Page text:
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Neural Plasticity
Volume 2012 (2012), Article ID 590725, 20 pages
Review Article

Cortical GABAergic Interneurons in Cross-Modal Plasticity following Early Blindness

1Centre de Recherche du Centre Hospitalier Universitaire (CHU) Sainte-Justine, Université de Montréal, Case Postale 6128, succursale Centre-Ville, Montréal, QC, Canada H3C 3J7
2Département de Physiologie, Université de Montréal, Case Postale 6128, Succursale Centre-Ville, Montréal, QC, Canada H3C 3J7
3Harland Sanders Chair in Visual Science, École d'optométrie, Université de Montréal, Case Postale 6128, succursale Centre-Ville, Montréal, QC, Canada H3C 3J7
4Institute of Neuroscience and Pharmacology and Panum Institute, University of Copenhagen, 2200 Copenhagen, Denmark

Received 7 February 2012; Accepted 4 April 2012

Academic Editor: Ron Kupers

Copyright © 2012 Sébastien Desgent and Maurice Ptito. This is an open access article distributed under the Creative Commons Attribution License, which permits unrestricted use, distribution, and reproduction in any medium, provided the original work is properly cited.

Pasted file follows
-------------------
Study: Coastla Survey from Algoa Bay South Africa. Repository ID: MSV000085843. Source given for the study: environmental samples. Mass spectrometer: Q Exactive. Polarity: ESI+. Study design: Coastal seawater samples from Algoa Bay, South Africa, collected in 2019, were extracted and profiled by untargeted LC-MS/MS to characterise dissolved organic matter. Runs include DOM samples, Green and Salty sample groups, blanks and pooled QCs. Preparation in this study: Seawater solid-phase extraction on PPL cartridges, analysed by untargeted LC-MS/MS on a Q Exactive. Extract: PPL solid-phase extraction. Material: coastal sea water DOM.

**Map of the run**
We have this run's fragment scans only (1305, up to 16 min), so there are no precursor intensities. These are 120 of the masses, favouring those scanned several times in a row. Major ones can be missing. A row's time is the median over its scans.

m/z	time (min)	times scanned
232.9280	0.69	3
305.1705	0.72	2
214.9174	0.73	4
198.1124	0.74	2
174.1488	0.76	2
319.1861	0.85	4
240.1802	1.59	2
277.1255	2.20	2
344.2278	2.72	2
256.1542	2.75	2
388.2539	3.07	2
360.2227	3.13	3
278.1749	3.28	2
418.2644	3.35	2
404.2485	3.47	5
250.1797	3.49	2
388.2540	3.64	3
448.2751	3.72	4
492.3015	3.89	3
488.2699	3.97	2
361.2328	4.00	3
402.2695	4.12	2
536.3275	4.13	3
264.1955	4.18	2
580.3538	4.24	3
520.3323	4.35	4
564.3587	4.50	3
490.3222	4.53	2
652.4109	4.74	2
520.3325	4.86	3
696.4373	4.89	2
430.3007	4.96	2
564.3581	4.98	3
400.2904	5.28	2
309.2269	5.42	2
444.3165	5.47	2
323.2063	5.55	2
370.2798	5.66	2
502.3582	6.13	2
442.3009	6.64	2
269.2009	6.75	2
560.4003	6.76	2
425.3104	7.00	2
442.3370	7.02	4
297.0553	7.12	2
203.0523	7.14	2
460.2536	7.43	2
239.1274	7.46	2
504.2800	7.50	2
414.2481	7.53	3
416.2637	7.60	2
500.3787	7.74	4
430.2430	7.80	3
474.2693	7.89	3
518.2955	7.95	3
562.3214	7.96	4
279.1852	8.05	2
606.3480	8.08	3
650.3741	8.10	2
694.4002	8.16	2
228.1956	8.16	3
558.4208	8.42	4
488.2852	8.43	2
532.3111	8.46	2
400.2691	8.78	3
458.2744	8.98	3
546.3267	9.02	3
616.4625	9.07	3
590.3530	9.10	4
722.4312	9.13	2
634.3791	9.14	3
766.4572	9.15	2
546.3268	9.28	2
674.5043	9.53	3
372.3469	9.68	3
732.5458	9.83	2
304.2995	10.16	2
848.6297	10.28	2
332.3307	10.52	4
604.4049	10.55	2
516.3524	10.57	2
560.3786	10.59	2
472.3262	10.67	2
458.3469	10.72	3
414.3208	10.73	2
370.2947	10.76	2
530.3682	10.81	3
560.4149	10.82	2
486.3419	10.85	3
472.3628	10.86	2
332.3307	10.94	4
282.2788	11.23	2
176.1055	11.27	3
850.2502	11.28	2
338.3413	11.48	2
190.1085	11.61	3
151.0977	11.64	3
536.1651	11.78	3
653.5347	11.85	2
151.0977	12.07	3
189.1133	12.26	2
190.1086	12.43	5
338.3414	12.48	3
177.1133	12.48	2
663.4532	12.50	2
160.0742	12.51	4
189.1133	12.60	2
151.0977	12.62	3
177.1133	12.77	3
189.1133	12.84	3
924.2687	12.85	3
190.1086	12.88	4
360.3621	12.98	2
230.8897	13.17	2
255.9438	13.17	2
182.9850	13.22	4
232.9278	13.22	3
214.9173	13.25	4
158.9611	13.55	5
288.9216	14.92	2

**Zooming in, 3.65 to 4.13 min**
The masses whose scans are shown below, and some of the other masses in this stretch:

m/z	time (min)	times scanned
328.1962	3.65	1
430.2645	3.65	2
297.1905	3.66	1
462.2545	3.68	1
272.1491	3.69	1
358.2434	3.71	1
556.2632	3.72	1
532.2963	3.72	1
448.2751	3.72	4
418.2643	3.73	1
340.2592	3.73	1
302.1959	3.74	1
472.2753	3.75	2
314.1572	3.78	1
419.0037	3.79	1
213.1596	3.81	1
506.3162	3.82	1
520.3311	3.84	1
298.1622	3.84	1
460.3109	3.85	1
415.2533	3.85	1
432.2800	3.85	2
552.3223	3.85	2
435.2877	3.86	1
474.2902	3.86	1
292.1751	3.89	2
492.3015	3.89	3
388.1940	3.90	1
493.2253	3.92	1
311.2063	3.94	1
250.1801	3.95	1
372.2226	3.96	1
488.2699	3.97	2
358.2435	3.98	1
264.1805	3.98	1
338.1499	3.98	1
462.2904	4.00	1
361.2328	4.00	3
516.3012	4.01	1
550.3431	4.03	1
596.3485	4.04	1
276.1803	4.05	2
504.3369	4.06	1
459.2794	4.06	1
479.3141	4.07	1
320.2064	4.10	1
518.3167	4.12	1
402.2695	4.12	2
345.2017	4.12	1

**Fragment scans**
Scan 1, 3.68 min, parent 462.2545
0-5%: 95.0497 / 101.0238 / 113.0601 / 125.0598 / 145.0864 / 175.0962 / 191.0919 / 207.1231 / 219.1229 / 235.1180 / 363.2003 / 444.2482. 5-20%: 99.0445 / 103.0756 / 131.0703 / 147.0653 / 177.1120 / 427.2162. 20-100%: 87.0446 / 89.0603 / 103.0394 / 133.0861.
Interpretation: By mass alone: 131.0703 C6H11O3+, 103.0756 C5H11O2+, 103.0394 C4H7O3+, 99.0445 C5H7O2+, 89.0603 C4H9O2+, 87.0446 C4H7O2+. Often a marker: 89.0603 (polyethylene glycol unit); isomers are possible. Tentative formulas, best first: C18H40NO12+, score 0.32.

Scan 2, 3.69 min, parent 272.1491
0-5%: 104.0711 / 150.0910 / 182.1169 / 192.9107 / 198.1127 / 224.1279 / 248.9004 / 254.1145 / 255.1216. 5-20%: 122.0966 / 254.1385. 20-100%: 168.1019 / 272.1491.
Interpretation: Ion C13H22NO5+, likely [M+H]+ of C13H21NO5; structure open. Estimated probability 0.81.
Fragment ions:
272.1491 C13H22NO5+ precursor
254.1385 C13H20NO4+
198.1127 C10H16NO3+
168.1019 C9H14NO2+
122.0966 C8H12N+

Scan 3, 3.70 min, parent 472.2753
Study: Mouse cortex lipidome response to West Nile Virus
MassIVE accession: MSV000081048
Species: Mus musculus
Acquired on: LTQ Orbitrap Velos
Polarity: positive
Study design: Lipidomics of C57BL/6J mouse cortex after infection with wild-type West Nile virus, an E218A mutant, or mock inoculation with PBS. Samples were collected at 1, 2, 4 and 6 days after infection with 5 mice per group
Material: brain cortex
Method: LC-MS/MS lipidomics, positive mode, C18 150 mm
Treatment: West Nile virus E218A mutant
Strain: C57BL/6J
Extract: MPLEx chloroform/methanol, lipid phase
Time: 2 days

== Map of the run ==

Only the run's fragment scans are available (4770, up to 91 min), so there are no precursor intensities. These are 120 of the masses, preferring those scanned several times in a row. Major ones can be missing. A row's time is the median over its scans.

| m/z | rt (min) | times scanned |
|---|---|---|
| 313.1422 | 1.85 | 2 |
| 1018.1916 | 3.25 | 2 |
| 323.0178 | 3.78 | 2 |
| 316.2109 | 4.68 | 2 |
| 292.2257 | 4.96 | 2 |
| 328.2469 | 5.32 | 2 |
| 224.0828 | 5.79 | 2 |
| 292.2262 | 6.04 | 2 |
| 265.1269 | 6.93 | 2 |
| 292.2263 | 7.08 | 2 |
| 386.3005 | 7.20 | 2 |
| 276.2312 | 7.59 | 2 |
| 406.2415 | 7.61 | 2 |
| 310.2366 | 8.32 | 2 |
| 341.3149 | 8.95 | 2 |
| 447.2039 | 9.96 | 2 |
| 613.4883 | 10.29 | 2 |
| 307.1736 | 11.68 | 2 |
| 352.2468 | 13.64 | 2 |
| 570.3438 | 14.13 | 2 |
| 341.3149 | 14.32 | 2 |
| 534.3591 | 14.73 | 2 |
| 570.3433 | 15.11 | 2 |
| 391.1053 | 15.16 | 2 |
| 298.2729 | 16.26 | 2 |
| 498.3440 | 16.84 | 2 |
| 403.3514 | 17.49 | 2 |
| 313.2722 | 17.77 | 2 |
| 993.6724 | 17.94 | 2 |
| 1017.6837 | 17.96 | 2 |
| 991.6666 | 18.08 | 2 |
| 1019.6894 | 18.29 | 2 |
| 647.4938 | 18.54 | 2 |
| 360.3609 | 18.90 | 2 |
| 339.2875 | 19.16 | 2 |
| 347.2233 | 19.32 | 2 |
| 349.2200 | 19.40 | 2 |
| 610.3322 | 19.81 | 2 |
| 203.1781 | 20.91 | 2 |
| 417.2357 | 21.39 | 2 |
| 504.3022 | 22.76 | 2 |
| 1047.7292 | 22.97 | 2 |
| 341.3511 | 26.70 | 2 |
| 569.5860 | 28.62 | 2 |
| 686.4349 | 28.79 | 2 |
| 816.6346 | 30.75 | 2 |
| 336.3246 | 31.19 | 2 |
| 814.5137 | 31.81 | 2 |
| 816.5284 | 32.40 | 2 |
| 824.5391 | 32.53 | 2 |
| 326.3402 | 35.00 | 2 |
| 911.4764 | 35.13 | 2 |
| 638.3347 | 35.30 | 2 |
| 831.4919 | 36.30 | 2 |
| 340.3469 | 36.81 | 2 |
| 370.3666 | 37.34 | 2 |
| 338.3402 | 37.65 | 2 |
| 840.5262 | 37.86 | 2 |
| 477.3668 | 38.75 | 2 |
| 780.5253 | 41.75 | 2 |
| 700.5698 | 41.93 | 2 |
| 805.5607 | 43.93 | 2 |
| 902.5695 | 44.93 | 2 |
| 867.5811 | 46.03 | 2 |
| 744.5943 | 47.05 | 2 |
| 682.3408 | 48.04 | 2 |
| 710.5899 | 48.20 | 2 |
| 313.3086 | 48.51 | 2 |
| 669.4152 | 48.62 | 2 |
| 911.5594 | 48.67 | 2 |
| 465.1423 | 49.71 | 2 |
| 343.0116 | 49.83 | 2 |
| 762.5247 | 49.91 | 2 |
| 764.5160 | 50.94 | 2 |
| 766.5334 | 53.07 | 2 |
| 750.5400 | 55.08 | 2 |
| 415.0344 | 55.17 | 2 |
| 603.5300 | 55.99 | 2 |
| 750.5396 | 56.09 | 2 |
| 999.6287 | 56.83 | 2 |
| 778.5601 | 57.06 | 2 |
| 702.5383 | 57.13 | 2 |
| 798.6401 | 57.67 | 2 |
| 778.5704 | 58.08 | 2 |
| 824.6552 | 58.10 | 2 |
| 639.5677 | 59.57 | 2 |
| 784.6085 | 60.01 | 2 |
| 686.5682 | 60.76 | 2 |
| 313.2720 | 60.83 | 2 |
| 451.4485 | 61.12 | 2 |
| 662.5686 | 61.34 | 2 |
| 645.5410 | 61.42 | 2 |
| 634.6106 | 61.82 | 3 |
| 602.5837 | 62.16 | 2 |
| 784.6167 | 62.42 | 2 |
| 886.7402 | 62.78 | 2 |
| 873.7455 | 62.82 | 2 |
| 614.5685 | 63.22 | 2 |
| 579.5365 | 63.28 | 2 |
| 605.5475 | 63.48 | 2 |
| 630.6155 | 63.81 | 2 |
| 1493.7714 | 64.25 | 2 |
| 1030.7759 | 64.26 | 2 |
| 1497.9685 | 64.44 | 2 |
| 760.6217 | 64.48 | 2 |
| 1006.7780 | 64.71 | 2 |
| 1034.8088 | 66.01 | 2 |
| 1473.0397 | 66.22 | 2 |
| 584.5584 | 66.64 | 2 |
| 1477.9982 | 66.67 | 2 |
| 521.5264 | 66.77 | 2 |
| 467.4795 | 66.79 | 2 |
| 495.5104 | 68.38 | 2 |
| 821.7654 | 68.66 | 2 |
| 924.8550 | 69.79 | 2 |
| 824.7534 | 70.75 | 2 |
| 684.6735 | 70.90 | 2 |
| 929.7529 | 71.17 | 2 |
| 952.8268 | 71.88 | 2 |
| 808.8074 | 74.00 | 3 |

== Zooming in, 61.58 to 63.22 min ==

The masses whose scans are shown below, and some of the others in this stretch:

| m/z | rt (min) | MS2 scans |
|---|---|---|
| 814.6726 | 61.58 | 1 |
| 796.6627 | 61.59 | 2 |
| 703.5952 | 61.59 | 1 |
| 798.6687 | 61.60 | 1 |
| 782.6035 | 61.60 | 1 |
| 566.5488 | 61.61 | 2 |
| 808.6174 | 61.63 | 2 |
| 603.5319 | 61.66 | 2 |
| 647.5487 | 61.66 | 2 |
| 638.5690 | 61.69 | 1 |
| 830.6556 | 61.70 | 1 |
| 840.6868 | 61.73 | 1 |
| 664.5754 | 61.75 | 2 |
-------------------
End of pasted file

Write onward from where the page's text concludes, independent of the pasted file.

Early loss of a given sensory input in mammals causes anatomical and functional modifications in the brain via a process called cross-modal plasticity. In the past four decades, several animal models have illuminated our understanding of the biological substrates involved in cross-modal plasticity. Progressively, studies are now starting to emphasise on cell-specific mechanisms that may be responsible for this intermodal sensory plasticity. Inhibitory interneurons expressing γ-aminobutyric acid (GABA) play an important role in maintaining the appropriate dynamic range of cortical excitation, in critical periods of developmental plasticity, in receptive field refinement, and in treatment of sensory information reaching the cerebral cortex. The diverse interneuron population is very sensitive to sensory experience during development. GABAergic neurons are therefore well suited to act as a gate for mediating cross-modal plasticity. This paper attempts to highlight the links between early sensory deprivation, cortical GABAergic interneuron alterations, and cross-modal plasticity, discuss its implications, and further provide insights for future research in the field.